The time has come for the U.S. to acknowledge that the notion of exporting democracy to the Middle East is a bad idea that does not work.
This policy had a decent run in the aftermath of World War II — witness Germany, Austria, Italy — and still had some traction into the 1990s—see the former Warsaw Pact nations (minus the countries that emerged out of the old Soviet Union). Those countries all had at least some pre-war experience of democratic government and had no recent history of commingling government and religion. But that was then and there — and this is now and elsewhere.
Successive U.S. administrations have failed to consider the profound differences between Christian Europe and the Islamic Middle East when they sought to continue what had worked reasonably well for half-a-century. That was naïve and inexcusable, given the fact that we pay thousands of people to keep their eyes open and ears to the ground for indications of what is happening in this volatile part of the world.
The almost total failure of this misbegotten policy is evident everywhere one looks in the Middle East: Iraq is now a ward of Iran, a supporter of Syria’s butcher Bashar Assad and is rapidly collapsing into civil war; Afghanistan is a corrupt kleptocracy with a dismal future once U.S. troops pull out; Gaza’s elected Hamas government conducts constant rocket attacks on Israel; Lebanon’s freely-elected, Hezbollah-dominated government is far more successful exporting terrorism than we are exporting democracy; Libya’s democratic government funnels arms to al-Qaeda rebels in Syria; and then there is Egypt, where the now-defunct “democratic” Muslim Brotherhood government tried to subvert the constitution and ensure its continuation in power.
This is a U.S. foreign policy failure that rivals anything in American history. Yet Washington remains in deep denial and keeps beating the democracy drum. The Middle East is not Europe. Authoritarian rule by elites has been the norm in that region for the last 5,000 years. The Koran, which Muslims believe is the literal word of God, permits nothing else. So how is it that we can presume to impose our system of government on a people for whom it is not only utterly alien, but contrary to their entire belief system? Stable, successful democracies need organic roots that grow from the bottom up and take time to develop. You would think that someone in a position of power and influence in this country would understand that. Apparently not.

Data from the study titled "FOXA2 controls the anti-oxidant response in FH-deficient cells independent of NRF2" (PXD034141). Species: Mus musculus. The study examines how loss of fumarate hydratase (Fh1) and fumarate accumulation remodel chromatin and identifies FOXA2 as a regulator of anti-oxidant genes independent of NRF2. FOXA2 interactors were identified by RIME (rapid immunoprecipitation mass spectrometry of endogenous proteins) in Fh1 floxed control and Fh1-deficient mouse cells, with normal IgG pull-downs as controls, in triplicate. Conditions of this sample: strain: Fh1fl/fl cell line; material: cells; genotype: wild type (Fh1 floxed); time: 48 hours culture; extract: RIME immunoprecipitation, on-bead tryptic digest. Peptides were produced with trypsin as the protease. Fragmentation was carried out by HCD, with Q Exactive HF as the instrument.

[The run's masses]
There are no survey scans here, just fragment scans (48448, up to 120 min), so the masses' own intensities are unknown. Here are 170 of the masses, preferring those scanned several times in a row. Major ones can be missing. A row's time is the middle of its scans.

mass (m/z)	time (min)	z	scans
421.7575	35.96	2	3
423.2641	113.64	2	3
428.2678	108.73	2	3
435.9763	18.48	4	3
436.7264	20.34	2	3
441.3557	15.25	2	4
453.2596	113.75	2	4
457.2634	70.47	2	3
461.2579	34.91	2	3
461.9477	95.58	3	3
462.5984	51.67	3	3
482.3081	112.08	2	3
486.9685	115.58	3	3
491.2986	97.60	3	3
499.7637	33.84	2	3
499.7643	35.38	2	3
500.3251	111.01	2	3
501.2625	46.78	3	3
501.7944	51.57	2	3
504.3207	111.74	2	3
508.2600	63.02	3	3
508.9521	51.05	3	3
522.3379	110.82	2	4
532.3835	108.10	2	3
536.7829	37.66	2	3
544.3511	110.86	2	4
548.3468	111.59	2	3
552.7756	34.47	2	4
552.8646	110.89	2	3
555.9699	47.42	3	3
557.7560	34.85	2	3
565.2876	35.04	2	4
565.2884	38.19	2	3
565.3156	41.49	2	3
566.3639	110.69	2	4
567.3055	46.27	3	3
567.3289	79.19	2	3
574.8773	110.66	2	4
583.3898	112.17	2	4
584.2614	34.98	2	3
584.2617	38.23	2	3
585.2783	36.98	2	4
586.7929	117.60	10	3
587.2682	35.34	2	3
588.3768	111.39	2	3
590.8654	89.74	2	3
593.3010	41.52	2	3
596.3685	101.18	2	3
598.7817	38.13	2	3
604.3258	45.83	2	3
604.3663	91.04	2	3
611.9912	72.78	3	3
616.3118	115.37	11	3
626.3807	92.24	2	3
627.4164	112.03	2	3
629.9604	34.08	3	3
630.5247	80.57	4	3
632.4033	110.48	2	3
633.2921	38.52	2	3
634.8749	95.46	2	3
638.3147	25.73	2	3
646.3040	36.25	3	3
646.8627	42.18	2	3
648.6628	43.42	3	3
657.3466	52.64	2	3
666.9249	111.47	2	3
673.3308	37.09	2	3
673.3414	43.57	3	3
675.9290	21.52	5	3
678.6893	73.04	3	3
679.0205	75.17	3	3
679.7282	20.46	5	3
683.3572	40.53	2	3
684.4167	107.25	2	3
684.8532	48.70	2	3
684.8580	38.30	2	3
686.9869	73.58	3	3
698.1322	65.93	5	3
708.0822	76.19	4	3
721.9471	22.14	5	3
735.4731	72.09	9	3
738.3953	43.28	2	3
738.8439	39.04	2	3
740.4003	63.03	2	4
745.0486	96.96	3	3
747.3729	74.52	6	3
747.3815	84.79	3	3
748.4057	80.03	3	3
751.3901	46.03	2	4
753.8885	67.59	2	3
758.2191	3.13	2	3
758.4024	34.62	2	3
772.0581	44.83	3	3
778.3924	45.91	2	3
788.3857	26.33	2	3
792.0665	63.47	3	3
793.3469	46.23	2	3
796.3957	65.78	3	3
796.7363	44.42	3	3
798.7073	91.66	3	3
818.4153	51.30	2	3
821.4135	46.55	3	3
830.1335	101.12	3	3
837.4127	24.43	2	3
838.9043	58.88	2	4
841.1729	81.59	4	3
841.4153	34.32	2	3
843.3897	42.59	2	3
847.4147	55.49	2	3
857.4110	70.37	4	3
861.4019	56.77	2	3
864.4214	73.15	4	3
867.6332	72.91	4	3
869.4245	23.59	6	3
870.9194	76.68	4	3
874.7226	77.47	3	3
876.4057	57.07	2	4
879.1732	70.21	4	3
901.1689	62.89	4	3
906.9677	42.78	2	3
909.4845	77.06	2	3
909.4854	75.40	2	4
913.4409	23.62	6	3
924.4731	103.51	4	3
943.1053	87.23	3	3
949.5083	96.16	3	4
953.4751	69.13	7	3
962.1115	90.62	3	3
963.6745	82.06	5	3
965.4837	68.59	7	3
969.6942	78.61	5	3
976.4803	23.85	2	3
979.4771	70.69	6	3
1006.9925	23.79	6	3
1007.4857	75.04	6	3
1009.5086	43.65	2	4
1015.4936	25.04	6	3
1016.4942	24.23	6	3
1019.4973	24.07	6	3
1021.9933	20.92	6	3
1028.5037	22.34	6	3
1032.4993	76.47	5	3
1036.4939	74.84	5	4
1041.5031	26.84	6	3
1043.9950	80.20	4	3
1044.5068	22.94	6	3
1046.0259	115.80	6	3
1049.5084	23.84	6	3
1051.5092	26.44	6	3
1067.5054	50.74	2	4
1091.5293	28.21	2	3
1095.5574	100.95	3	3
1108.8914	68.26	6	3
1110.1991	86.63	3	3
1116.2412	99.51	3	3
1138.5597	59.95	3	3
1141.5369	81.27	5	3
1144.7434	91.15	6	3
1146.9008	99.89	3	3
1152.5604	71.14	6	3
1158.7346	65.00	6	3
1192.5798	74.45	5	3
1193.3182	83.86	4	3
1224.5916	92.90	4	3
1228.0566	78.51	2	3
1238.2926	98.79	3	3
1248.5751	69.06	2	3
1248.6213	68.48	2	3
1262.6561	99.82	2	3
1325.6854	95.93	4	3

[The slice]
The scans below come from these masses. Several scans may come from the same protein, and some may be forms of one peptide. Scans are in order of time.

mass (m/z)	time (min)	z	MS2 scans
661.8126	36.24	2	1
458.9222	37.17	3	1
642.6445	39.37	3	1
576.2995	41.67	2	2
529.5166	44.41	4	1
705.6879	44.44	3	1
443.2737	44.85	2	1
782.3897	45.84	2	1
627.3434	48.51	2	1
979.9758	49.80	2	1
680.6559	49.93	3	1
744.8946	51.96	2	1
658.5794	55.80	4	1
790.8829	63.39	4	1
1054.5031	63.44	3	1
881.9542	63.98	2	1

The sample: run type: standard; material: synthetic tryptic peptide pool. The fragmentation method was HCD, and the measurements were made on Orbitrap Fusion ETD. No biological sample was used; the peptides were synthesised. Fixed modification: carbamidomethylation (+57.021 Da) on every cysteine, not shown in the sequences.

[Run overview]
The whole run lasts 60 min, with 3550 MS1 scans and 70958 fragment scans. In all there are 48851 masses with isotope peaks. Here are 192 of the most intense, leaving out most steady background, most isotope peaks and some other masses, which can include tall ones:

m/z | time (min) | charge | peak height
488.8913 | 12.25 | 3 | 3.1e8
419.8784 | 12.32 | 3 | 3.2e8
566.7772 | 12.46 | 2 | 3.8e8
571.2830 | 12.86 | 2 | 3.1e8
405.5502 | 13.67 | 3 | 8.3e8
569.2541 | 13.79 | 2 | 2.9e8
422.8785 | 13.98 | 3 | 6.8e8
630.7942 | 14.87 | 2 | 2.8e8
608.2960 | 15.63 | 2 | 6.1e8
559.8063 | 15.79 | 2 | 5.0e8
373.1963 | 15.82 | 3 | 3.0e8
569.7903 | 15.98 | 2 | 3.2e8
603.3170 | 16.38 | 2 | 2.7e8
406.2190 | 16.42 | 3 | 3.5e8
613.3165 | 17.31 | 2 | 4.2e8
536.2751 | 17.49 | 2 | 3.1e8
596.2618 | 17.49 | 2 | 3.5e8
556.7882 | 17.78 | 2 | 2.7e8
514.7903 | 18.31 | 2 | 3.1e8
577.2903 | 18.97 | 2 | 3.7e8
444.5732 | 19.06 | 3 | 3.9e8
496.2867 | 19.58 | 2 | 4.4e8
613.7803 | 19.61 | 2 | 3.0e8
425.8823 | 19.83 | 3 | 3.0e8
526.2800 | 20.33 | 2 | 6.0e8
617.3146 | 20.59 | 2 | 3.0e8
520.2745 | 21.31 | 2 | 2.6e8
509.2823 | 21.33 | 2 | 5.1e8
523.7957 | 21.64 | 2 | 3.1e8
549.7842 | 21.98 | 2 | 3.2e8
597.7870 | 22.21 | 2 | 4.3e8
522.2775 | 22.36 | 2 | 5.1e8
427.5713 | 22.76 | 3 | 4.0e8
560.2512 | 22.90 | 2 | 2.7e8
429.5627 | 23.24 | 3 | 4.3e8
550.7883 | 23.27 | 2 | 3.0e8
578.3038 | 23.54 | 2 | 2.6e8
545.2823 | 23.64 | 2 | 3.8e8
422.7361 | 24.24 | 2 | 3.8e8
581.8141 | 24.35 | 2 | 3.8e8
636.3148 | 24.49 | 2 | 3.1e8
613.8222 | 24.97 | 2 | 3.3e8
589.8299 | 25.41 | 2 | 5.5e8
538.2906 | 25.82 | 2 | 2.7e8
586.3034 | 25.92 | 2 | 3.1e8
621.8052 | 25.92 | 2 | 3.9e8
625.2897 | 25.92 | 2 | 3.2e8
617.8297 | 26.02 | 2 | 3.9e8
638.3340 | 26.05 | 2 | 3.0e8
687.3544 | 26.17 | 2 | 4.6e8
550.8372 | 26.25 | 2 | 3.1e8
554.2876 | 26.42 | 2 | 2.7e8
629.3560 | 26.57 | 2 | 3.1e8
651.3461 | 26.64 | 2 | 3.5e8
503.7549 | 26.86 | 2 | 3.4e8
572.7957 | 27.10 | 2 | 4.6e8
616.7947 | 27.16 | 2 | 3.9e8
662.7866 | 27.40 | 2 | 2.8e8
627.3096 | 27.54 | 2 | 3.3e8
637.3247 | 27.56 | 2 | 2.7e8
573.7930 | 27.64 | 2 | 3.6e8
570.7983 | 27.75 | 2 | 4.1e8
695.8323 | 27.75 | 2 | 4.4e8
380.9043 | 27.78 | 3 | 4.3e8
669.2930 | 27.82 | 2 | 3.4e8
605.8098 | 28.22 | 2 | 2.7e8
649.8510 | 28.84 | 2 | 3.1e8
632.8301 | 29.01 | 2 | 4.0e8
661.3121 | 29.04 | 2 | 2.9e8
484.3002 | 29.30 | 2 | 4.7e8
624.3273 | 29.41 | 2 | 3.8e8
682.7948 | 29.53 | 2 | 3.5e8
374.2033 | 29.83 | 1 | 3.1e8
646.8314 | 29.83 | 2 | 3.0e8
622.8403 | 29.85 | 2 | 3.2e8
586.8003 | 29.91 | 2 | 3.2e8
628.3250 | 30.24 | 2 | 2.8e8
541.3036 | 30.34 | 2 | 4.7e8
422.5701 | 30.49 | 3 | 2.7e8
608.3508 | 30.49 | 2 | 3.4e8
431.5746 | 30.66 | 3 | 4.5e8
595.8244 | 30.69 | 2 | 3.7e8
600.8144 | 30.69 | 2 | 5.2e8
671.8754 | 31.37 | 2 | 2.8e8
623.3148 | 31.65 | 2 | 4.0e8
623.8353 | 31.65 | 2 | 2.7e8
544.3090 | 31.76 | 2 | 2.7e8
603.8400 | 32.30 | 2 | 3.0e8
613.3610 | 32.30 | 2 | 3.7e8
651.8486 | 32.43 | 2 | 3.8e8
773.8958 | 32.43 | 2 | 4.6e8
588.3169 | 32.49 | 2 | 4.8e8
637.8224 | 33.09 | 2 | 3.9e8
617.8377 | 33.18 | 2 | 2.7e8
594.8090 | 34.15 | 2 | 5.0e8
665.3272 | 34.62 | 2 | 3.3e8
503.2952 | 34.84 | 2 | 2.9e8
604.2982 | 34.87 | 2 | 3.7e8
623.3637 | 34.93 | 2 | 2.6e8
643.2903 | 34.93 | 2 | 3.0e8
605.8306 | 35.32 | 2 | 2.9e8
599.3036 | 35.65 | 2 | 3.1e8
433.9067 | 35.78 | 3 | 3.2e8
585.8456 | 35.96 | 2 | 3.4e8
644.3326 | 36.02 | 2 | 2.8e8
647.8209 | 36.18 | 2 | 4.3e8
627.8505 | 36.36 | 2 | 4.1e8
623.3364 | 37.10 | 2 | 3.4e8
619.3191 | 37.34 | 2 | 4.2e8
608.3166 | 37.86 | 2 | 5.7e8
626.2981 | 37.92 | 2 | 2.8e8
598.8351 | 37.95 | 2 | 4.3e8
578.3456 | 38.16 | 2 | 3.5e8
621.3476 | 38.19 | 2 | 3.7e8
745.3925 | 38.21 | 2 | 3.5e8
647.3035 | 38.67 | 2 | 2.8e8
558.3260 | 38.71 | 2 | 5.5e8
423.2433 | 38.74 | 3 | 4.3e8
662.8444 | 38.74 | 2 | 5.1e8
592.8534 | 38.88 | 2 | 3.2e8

Until President Jimmy Carter arrived on the scene, realpolitik generally prevailed when it came to U.S. foreign policy. We consistently held our noses and supported some very bad actors around the world because it was in our national interest to do that. And that served us quite well despite its distasteful character.
The underlying delusion that is the engine of our Middle Eastern policy seems to be that the U.S. will be sitting pretty when the entire region is ruled by freely-elected, democratic regimes. The proof so far is just the opposite. Just because a country shares our system of government does not mean that they are going to be our buddies. When Europe was ruled by absolute monarchies, nations fought each other constantly. We need to learn from the lessons of history, not ignore them and proclaim that today’s paradigm is different. It isn’t.
While I would love to live in an ideal world where everyone enjoyed the rights that we do, that is a pipedream. The sooner our presidents, congressional representatives and foreign policy establishments realize this, the better our national interests will be served and the better off we will be.
Richard Hermann is a part-time Canandaigua resident and Canandaigua Academy graduate. Email him care of Messenger Post Media at email@example.com.